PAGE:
March 16, 2010
Anna Christopher, NPR
FOR EXCELLENCE IN CONGRESSIONAL
AND POLITICAL AFFAIRS REPORTING
NPR HONORED FOR "DOLLAR POLITICS" SERIES EXAMINING
HOW LOBBYING INTERESTS INFLUENCE MAJOR BILLS
Millions of dollars poured into Capitol Hill this past summer, as lobbyists jockeyed to have their clients' interests represented in three major pieces of legislation that were just beginning to take shape. The object of the lobbyists' attention: massive bills on health care, banking regulation and energy.
As part of NPR's endeavor to explain this lobbying effort, Seabrook and Overby produced a series of six reports broadcast on All Things Considered and Morning Edition. Their stories followed the trail of political money and profiled key lobbyists while also showing how members of Congress are affected by the system, by sifting through campaign contribution data and lobbying disclosure forms.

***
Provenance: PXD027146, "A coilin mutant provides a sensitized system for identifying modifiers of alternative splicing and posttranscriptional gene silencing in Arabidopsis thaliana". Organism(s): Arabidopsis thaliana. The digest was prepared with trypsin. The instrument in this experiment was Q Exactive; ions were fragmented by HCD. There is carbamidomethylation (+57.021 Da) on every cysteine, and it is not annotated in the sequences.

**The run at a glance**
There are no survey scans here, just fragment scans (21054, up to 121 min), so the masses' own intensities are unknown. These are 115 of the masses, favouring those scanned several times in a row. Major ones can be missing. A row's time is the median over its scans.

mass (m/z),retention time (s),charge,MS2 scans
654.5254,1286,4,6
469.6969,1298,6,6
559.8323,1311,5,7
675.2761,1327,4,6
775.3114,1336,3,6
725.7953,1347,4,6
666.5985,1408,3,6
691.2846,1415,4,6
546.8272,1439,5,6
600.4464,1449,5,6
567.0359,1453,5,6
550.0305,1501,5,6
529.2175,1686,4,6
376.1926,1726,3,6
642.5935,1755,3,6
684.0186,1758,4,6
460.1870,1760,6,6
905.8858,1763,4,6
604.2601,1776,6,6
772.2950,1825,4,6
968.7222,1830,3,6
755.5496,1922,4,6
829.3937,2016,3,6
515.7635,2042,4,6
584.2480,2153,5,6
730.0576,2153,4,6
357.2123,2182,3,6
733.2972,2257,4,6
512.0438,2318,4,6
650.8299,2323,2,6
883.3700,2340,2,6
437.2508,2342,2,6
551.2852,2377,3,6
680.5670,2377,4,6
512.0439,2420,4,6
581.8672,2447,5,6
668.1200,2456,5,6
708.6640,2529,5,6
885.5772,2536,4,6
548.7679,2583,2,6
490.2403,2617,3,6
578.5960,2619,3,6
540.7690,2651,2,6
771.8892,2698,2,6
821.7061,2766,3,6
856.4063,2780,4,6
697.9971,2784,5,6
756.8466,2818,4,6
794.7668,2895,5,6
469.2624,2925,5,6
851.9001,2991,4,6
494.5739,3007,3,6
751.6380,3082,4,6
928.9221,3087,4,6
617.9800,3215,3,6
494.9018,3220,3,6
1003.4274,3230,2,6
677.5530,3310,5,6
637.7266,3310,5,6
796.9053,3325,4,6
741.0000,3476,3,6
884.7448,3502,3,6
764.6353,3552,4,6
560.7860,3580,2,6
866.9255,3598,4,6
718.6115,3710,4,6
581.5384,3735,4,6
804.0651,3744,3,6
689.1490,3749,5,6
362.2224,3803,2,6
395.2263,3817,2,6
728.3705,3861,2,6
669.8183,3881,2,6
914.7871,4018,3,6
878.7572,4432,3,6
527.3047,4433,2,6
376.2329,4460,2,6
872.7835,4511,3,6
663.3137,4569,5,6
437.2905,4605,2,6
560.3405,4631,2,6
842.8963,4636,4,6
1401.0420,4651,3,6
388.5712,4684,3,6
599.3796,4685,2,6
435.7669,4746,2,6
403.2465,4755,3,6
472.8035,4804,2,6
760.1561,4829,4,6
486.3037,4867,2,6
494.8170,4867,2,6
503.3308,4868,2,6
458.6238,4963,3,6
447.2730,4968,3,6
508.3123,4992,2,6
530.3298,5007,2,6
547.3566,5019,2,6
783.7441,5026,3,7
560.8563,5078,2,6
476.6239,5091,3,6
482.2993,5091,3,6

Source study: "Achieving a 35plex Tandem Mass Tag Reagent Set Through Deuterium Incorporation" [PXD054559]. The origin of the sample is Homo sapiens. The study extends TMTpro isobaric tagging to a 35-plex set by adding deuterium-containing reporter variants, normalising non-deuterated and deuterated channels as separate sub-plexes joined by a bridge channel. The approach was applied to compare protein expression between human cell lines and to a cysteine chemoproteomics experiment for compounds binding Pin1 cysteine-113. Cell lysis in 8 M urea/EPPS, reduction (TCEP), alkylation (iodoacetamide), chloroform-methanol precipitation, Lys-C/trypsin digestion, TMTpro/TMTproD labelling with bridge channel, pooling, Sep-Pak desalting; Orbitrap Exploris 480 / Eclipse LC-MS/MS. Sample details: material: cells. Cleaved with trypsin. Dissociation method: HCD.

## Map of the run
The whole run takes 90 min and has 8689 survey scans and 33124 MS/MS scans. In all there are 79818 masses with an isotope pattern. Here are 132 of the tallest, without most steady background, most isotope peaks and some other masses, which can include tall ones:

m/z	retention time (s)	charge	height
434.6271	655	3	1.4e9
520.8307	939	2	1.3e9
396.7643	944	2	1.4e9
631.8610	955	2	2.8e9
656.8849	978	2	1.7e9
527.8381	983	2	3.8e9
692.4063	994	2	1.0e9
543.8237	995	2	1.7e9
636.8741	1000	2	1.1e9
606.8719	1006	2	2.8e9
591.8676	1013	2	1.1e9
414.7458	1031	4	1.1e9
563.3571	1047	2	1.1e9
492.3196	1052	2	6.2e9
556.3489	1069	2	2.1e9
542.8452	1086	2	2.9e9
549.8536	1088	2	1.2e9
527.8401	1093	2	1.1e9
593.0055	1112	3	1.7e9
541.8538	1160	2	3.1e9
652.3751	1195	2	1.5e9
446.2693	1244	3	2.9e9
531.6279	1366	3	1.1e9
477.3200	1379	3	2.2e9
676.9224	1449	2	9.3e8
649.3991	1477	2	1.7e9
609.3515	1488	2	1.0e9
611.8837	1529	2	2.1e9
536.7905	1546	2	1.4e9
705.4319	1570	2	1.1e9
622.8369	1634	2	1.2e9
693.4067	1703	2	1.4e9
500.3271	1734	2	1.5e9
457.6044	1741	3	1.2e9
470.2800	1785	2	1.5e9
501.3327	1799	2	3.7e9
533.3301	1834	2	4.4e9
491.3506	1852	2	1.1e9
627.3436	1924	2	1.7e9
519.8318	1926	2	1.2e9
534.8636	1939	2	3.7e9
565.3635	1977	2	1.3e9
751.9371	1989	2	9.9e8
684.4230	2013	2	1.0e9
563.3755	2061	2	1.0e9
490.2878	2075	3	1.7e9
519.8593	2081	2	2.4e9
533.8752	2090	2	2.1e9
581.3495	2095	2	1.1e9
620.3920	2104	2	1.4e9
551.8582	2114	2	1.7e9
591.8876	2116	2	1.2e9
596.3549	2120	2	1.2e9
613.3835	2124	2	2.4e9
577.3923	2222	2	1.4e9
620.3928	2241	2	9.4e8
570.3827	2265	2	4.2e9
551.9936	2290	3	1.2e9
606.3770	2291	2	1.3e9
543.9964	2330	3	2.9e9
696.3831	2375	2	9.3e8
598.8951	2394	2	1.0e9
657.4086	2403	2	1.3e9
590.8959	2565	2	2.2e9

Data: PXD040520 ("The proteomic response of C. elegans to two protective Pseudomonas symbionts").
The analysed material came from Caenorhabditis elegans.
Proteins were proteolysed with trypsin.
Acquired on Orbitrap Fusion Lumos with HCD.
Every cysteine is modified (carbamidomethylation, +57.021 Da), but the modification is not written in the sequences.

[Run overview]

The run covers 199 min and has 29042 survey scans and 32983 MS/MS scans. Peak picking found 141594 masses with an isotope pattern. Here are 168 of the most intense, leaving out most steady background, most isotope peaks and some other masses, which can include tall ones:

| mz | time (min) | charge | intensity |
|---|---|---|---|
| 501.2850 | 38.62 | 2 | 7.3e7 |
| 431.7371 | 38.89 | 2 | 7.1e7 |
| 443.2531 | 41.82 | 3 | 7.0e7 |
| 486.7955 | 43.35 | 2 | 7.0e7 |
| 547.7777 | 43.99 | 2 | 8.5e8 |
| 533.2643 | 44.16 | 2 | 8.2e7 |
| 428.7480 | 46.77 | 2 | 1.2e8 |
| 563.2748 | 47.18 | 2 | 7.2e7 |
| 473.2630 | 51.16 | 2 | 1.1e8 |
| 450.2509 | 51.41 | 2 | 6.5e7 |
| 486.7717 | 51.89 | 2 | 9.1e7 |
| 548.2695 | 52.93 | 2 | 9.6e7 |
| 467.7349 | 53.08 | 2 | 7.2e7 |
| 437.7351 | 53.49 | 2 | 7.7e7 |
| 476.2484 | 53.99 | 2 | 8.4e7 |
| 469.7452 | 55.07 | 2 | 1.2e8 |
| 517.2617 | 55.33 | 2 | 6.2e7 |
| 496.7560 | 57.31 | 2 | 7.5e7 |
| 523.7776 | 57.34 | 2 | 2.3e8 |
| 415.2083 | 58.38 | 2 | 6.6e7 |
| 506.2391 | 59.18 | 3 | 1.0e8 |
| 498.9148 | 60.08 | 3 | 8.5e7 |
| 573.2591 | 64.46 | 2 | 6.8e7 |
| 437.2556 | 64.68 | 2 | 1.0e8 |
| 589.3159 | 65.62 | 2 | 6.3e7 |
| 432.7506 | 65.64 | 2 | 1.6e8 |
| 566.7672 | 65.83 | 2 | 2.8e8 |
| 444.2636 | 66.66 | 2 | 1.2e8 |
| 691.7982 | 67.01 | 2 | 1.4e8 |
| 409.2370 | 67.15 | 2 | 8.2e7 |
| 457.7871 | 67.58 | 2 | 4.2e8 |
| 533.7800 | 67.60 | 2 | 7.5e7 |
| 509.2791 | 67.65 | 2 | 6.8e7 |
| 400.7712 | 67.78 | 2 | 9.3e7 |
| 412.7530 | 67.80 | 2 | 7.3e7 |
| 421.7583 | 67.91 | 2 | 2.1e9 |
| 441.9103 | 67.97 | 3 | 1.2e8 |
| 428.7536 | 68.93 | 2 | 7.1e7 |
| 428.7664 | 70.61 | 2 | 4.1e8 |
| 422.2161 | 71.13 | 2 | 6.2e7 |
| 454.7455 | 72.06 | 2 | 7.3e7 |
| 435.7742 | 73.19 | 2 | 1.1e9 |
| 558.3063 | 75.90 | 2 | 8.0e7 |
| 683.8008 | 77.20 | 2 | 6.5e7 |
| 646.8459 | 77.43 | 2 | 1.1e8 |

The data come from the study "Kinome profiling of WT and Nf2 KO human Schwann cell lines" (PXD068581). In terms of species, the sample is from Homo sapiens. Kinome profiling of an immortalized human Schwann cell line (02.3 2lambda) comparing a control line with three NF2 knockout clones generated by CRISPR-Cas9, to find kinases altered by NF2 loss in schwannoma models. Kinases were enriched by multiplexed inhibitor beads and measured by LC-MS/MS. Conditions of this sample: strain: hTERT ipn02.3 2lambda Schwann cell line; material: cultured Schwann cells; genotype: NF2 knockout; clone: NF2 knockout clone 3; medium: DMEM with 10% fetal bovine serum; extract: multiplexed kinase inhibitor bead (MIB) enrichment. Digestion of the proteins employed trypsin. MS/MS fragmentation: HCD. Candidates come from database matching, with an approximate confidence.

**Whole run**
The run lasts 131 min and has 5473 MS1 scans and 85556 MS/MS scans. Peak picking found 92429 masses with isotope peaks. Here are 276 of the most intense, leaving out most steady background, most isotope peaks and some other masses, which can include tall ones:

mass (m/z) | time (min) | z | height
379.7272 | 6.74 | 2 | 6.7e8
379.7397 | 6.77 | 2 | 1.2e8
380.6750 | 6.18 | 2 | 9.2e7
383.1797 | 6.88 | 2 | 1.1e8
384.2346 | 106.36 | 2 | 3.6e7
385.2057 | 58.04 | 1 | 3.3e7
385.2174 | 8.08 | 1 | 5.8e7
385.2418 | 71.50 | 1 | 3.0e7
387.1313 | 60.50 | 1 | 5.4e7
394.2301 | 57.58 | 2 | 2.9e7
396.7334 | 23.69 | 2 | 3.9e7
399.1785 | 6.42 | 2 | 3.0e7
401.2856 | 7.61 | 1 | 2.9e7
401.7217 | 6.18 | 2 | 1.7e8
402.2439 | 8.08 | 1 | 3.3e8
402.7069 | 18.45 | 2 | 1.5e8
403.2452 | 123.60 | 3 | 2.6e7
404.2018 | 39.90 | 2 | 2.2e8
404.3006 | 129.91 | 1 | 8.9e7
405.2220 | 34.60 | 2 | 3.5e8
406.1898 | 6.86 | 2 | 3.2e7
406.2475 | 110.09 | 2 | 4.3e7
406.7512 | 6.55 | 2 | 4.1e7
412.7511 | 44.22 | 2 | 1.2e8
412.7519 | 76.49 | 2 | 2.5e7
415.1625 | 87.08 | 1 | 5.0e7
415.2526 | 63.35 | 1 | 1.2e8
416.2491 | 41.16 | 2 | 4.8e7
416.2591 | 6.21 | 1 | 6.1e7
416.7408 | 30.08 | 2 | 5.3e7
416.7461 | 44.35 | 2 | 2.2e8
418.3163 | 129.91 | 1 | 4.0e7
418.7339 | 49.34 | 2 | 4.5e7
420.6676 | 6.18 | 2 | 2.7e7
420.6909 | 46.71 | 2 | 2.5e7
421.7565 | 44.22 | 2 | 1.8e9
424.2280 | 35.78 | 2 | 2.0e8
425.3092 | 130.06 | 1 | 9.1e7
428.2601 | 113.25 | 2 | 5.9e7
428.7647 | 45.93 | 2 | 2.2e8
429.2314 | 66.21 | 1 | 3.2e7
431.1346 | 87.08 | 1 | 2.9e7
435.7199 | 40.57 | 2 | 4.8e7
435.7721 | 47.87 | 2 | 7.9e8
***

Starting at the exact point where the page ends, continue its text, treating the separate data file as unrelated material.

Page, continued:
In support of Seabrook and Overby's reporting, an NPR photographer pointed a camera at the audience in the Senate hearing room to identify the men and women working to influence the legislation. An interactive graphic was created with the picture and audiences were asked to help identify the people in the image by contacting NPR via email and through social media like Twitter.
The Joan Shorenstein Barone Award is in honor of the former CBS "Face the Nation" executive producer and is presented for excellence in Washington-based reporting on Congress and politics. The Award is presented by the Radio and Television Correspondents' Association at its annual dinner. Video of Andrea Seabrook and Peter Overby accepting the award on behalf of NPR can be seen here.